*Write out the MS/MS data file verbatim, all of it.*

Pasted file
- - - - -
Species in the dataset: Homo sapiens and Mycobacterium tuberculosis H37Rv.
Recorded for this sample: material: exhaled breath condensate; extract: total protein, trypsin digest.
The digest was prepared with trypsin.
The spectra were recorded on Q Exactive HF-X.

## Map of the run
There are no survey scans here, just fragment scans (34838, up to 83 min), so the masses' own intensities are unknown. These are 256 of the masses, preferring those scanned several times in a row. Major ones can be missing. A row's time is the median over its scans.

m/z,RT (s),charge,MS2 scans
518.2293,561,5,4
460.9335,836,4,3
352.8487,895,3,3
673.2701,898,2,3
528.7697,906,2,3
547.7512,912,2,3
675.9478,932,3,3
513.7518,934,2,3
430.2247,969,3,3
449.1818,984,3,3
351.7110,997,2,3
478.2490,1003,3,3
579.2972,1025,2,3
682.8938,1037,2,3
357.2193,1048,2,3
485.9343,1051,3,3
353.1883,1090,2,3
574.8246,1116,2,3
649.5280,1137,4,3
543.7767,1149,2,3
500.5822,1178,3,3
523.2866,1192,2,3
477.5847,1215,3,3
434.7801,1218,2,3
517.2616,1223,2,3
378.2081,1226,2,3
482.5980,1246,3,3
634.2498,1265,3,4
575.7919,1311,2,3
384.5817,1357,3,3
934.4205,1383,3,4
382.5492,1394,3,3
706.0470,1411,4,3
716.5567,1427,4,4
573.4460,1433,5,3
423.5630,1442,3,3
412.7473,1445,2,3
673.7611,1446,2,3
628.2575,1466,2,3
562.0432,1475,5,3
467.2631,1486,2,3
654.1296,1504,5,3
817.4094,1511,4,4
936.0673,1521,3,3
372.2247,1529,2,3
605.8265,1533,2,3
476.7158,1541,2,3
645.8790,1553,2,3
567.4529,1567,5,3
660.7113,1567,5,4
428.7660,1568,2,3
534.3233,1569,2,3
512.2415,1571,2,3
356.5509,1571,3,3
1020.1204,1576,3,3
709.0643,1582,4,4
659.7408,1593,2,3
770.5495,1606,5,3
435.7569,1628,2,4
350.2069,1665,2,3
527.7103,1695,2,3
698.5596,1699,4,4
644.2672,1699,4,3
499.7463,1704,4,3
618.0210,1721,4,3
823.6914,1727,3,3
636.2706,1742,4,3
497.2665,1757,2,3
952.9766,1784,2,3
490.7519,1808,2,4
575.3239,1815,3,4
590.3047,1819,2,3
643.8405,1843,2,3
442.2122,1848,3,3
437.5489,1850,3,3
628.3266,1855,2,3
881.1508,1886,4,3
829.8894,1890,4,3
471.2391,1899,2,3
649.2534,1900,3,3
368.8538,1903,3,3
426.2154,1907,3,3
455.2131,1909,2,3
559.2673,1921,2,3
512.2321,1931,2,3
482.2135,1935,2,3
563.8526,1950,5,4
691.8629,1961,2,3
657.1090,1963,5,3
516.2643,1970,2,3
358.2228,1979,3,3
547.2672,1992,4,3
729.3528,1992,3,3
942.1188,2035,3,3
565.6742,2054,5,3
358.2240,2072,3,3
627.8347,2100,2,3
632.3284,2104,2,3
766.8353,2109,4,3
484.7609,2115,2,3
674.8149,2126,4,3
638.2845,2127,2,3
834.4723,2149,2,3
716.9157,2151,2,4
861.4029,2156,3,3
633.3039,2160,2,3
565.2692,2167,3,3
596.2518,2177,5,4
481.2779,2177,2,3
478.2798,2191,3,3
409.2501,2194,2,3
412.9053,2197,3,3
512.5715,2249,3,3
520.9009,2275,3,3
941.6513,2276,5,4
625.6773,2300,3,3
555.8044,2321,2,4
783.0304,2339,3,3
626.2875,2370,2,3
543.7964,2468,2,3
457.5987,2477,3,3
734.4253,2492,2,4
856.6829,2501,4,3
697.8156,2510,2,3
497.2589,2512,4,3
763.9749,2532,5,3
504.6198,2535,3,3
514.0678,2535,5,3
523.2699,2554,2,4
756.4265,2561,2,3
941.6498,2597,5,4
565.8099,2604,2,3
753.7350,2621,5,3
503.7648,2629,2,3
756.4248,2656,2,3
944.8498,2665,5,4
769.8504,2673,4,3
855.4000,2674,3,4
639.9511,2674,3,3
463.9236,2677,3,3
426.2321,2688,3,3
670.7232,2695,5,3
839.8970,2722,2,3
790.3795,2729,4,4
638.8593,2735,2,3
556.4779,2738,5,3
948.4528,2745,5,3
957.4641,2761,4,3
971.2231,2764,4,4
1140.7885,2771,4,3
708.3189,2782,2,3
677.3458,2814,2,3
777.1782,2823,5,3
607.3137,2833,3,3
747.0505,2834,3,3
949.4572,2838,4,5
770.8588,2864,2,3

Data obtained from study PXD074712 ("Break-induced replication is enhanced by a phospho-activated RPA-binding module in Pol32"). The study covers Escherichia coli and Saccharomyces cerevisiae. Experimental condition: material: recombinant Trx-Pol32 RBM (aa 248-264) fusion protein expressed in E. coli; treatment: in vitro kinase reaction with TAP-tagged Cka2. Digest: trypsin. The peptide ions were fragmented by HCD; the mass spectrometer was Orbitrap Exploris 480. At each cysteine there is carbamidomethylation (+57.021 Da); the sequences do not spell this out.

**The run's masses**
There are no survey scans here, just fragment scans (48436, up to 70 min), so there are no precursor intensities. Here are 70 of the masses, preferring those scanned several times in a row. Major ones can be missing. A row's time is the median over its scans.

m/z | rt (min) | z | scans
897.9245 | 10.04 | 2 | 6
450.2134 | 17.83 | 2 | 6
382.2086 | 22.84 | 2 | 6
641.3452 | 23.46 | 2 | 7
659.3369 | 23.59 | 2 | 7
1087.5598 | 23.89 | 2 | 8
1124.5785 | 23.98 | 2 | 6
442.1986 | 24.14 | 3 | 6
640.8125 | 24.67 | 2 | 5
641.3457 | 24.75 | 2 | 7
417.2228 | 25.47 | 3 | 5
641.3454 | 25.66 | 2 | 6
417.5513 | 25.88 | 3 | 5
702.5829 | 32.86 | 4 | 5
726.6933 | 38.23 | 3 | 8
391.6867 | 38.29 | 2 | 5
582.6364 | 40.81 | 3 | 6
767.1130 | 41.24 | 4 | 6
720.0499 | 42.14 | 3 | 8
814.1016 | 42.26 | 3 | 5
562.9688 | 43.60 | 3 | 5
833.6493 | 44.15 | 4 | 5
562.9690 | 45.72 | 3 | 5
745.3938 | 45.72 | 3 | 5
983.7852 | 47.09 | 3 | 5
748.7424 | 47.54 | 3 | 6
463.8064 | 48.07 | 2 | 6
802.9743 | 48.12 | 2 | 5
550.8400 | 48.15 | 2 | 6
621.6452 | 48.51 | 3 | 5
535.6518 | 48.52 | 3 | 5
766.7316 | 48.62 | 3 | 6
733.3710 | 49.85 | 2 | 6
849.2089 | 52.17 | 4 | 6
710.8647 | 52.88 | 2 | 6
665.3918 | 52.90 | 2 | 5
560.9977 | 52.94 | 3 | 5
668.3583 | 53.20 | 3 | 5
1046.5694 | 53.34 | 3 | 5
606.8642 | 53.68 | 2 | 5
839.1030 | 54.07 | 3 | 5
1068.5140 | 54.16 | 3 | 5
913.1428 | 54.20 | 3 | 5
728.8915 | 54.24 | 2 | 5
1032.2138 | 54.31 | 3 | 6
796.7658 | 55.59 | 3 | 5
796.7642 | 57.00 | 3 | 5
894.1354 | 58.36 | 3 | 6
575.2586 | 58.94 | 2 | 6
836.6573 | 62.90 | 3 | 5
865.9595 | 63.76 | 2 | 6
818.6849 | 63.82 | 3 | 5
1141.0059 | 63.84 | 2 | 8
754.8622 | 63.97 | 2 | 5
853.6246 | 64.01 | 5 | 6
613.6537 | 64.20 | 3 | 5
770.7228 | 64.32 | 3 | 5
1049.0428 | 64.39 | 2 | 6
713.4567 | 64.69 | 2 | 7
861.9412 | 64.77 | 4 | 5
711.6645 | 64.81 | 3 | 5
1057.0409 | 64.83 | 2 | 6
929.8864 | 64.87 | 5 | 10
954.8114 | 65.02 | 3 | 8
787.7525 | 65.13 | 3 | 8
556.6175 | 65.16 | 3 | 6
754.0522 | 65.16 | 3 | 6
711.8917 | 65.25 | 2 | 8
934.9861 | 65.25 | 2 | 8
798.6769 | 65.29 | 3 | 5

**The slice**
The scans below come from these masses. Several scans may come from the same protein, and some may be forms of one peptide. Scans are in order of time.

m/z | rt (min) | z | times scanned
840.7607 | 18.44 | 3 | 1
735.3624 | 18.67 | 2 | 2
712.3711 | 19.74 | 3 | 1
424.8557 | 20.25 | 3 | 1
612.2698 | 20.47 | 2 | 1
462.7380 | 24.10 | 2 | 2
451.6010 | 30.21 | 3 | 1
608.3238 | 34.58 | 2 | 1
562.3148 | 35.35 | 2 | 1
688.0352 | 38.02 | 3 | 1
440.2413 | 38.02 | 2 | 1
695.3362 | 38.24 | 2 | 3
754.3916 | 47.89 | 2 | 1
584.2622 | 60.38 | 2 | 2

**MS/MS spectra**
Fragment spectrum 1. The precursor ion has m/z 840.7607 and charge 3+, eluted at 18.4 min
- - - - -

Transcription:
Species in the dataset: Homo sapiens and Mycobacterium tuberculosis H37Rv.
Recorded for this sample: material: exhaled breath condensate; extract: total protein, trypsin digest.
The digest was prepared with trypsin.
The spectra were recorded on Q Exactive HF-X.

## Map of the run
There are no survey scans here, just fragment scans (34838, up to 83 min), so the masses' own intensities are unknown. These are 256 of the masses, preferring those scanned several times in a row. Major ones can be missing. A row's time is the median over its scans.

m/z,RT (s),charge,MS2 scans
518.2293,561,5,4
460.9335,836,4,3
352.8487,895,3,3
673.2701,898,2,3
528.7697,906,2,3
547.7512,912,2,3
675.9478,932,3,3
513.7518,934,2,3
430.2247,969,3,3
449.1818,984,3,3
351.7110,997,2,3
478.2490,1003,3,3
579.2972,1025,2,3
682.8938,1037,2,3
357.2193,1048,2,3
485.9343,1051,3,3
353.1883,1090,2,3
574.8246,1116,2,3
649.5280,1137,4,3
543.7767,1149,2,3
500.5822,1178,3,3
523.2866,1192,2,3
477.5847,1215,3,3
434.7801,1218,2,3
517.2616,1223,2,3
378.2081,1226,2,3
482.5980,1246,3,3
634.2498,1265,3,4
575.7919,1311,2,3
384.5817,1357,3,3
934.4205,1383,3,4
382.5492,1394,3,3
706.0470,1411,4,3
716.5567,1427,4,4
573.4460,1433,5,3
423.5630,1442,3,3
412.7473,1445,2,3
673.7611,1446,2,3
628.2575,1466,2,3
562.0432,1475,5,3
467.2631,1486,2,3
654.1296,1504,5,3
817.4094,1511,4,4
936.0673,1521,3,3
372.2247,1529,2,3
605.8265,1533,2,3
476.7158,1541,2,3
645.8790,1553,2,3
567.4529,1567,5,3
660.7113,1567,5,4
428.7660,1568,2,3
534.3233,1569,2,3
512.2415,1571,2,3
356.5509,1571,3,3
1020.1204,1576,3,3
709.0643,1582,4,4
659.7408,1593,2,3
770.5495,1606,5,3
435.7569,1628,2,4
350.2069,1665,2,3
527.7103,1695,2,3
698.5596,1699,4,4
644.2672,1699,4,3
499.7463,1704,4,3
618.0210,1721,4,3
823.6914,1727,3,3
636.2706,1742,4,3
497.2665,1757,2,3
952.9766,1784,2,3
490.7519,1808,2,4
575.3239,1815,3,4
590.3047,1819,2,3
643.8405,1843,2,3
442.2122,1848,3,3
437.5489,1850,3,3
628.3266,1855,2,3
881.1508,1886,4,3
829.8894,1890,4,3
471.2391,1899,2,3
649.2534,1900,3,3
368.8538,1903,3,3
426.2154,1907,3,3
455.2131,1909,2,3
559.2673,1921,2,3
512.2321,1931,2,3
482.2135,1935,2,3
563.8526,1950,5,4
691.8629,1961,2,3
657.1090,1963,5,3
516.2643,1970,2,3
358.2228,1979,3,3
547.2672,1992,4,3
729.3528,1992,3,3
942.1188,2035,3,3
565.6742,2054,5,3
358.2240,2072,3,3
627.8347,2100,2,3
632.3284,2104,2,3
766.8353,2109,4,3
484.7609,2115,2,3
674.8149,2126,4,3
638.2845,2127,2,3
834.4723,2149,2,3
716.9157,2151,2,4
861.4029,2156,3,3
633.3039,2160,2,3
565.2692,2167,3,3
596.2518,2177,5,4
481.2779,2177,2,3
478.2798,2191,3,3
409.2501,2194,2,3
412.9053,2197,3,3
512.5715,2249,3,3
520.9009,2275,3,3
941.6513,2276,5,4
625.6773,2300,3,3
555.8044,2321,2,4
783.0304,2339,3,3
626.2875,2370,2,3
543.7964,2468,2,3
457.5987,2477,3,3
734.4253,2492,2,4
856.6829,2501,4,3
697.8156,2510,2,3
497.2589,2512,4,3
763.9749,2532,5,3
504.6198,2535,3,3
514.0678,2535,5,3
523.2699,2554,2,4
756.4265,2561,2,3
941.6498,2597,5,4
565.8099,2604,2,3
753.7350,2621,5,3
503.7648,2629,2,3
756.4248,2656,2,3
944.8498,2665,5,4
769.8504,2673,4,3
855.4000,2674,3,4
639.9511,2674,3,3
463.9236,2677,3,3
426.2321,2688,3,3
670.7232,2695,5,3
839.8970,2722,2,3
790.3795,2729,4,4
638.8593,2735,2,3
556.4779,2738,5,3
948.4528,2745,5,3
957.4641,2761,4,3
971.2231,2764,4,4
1140.7885,2771,4,3
708.3189,2782,2,3
677.3458,2814,2,3
777.1782,2823,5,3
607.3137,2833,3,3
747.0505,2834,3,3
949.4572,2838,4,5
770.8588,2864,2,3

Data obtained from study PXD074712 ("Break-induced replication is enhanced by a phospho-activated RPA-binding module in Pol32"). The study covers Escherichia coli and Saccharomyces cerevisiae. Experimental condition: material: recombinant Trx-Pol32 RBM (aa 248-264) fusion protein expressed in E. coli; treatment: in vitro kinase reaction with TAP-tagged Cka2. Digest: trypsin. The peptide ions were fragmented by HCD; the mass spectrometer was Orbitrap Exploris 480. At each cysteine there is carbamidomethylation (+57.021 Da); the sequences do not spell this out.

**The run's masses**
There are no survey scans here, just fragment scans (48436, up to 70 min), so there are no precursor intensities. Here are 70 of the masses, preferring those scanned several times in a row. Major ones can be missing. A row's time is the median over its scans.

m/z | rt (min) | z | scans
897.9245 | 10.04 | 2 | 6
450.2134 | 17.83 | 2 | 6
382.2086 | 22.84 | 2 | 6
641.3452 | 23.46 | 2 | 7
659.3369 | 23.59 | 2 | 7
1087.5598 | 23.89 | 2 | 8
1124.5785 | 23.98 | 2 | 6
442.1986 | 24.14 | 3 | 6
640.8125 | 24.67 | 2 | 5
641.3457 | 24.75 | 2 | 7
417.2228 | 25.47 | 3 | 5
641.3454 | 25.66 | 2 | 6
417.5513 | 25.88 | 3 | 5
702.5829 | 32.86 | 4 | 5
726.6933 | 38.23 | 3 | 8
391.6867 | 38.29 | 2 | 5
582.6364 | 40.81 | 3 | 6
767.1130 | 41.24 | 4 | 6
720.0499 | 42.14 | 3 | 8
814.1016 | 42.26 | 3 | 5
562.9688 | 43.60 | 3 | 5
833.6493 | 44.15 | 4 | 5
562.9690 | 45.72 | 3 | 5
745.3938 | 45.72 | 3 | 5
983.7852 | 47.09 | 3 | 5
748.7424 | 47.54 | 3 | 6
463.8064 | 48.07 | 2 | 6
802.9743 | 48.12 | 2 | 5
550.8400 | 48.15 | 2 | 6
621.6452 | 48.51 | 3 | 5
535.6518 | 48.52 | 3 | 5
766.7316 | 48.62 | 3 | 6
733.3710 | 49.85 | 2 | 6
849.2089 | 52.17 | 4 | 6
710.8647 | 52.88 | 2 | 6
665.3918 | 52.90 | 2 | 5
560.9977 | 52.94 | 3 | 5
668.3583 | 53.20 | 3 | 5
1046.5694 | 53.34 | 3 | 5
606.8642 | 53.68 | 2 | 5
839.1030 | 54.07 | 3 | 5
1068.5140 | 54.16 | 3 | 5
913.1428 | 54.20 | 3 | 5
728.8915 | 54.24 | 2 | 5
1032.2138 | 54.31 | 3 | 6
796.7658 | 55.59 | 3 | 5
796.7642 | 57.00 | 3 | 5
894.1354 | 58.36 | 3 | 6
575.2586 | 58.94 | 2 | 6
836.6573 | 62.90 | 3 | 5
865.9595 | 63.76 | 2 | 6
818.6849 | 63.82 | 3 | 5
1141.0059 | 63.84 | 2 | 8
754.8622 | 63.97 | 2 | 5
853.6246 | 64.01 | 5 | 6
613.6537 | 64.20 | 3 | 5
770.7228 | 64.32 | 3 | 5
1049.0428 | 64.39 | 2 | 6
713.4567 | 64.69 | 2 | 7
861.9412 | 64.77 | 4 | 5
711.6645 | 64.81 | 3 | 5
1057.0409 | 64.83 | 2 | 6
929.8864 | 64.87 | 5 | 10
954.8114 | 65.02 | 3 | 8
787.7525 | 65.13 | 3 | 8
556.6175 | 65.16 | 3 | 6
754.0522 | 65.16 | 3 | 6
711.8917 | 65.25 | 2 | 8
934.9861 | 65.25 | 2 | 8
798.6769 | 65.29 | 3 | 5

**The slice**
The scans below come from these masses. Several scans may come from the same protein, and some may be forms of one peptide. Scans are in order of time.

m/z | rt (min) | z | times scanned
840.7607 | 18.44 | 3 | 1
735.3624 | 18.67 | 2 | 2
712.3711 | 19.74 | 3 | 1
424.8557 | 20.25 | 3 | 1
612.2698 | 20.47 | 2 | 1
462.7380 | 24.10 | 2 | 2
451.6010 | 30.21 | 3 | 1
608.3238 | 34.58 | 2 | 1
562.3148 | 35.35 | 2 | 1
688.0352 | 38.02 | 3 | 1
440.2413 | 38.02 | 2 | 1
695.3362 | 38.24 | 2 | 3
754.3916 | 47.89 | 2 | 1
584.2622 | 60.38 | 2 | 2

**MS/MS spectra**
Fragment spectrum 1. The precursor ion has m/z 840.7607 and charge 3+, eluted at 18.4 min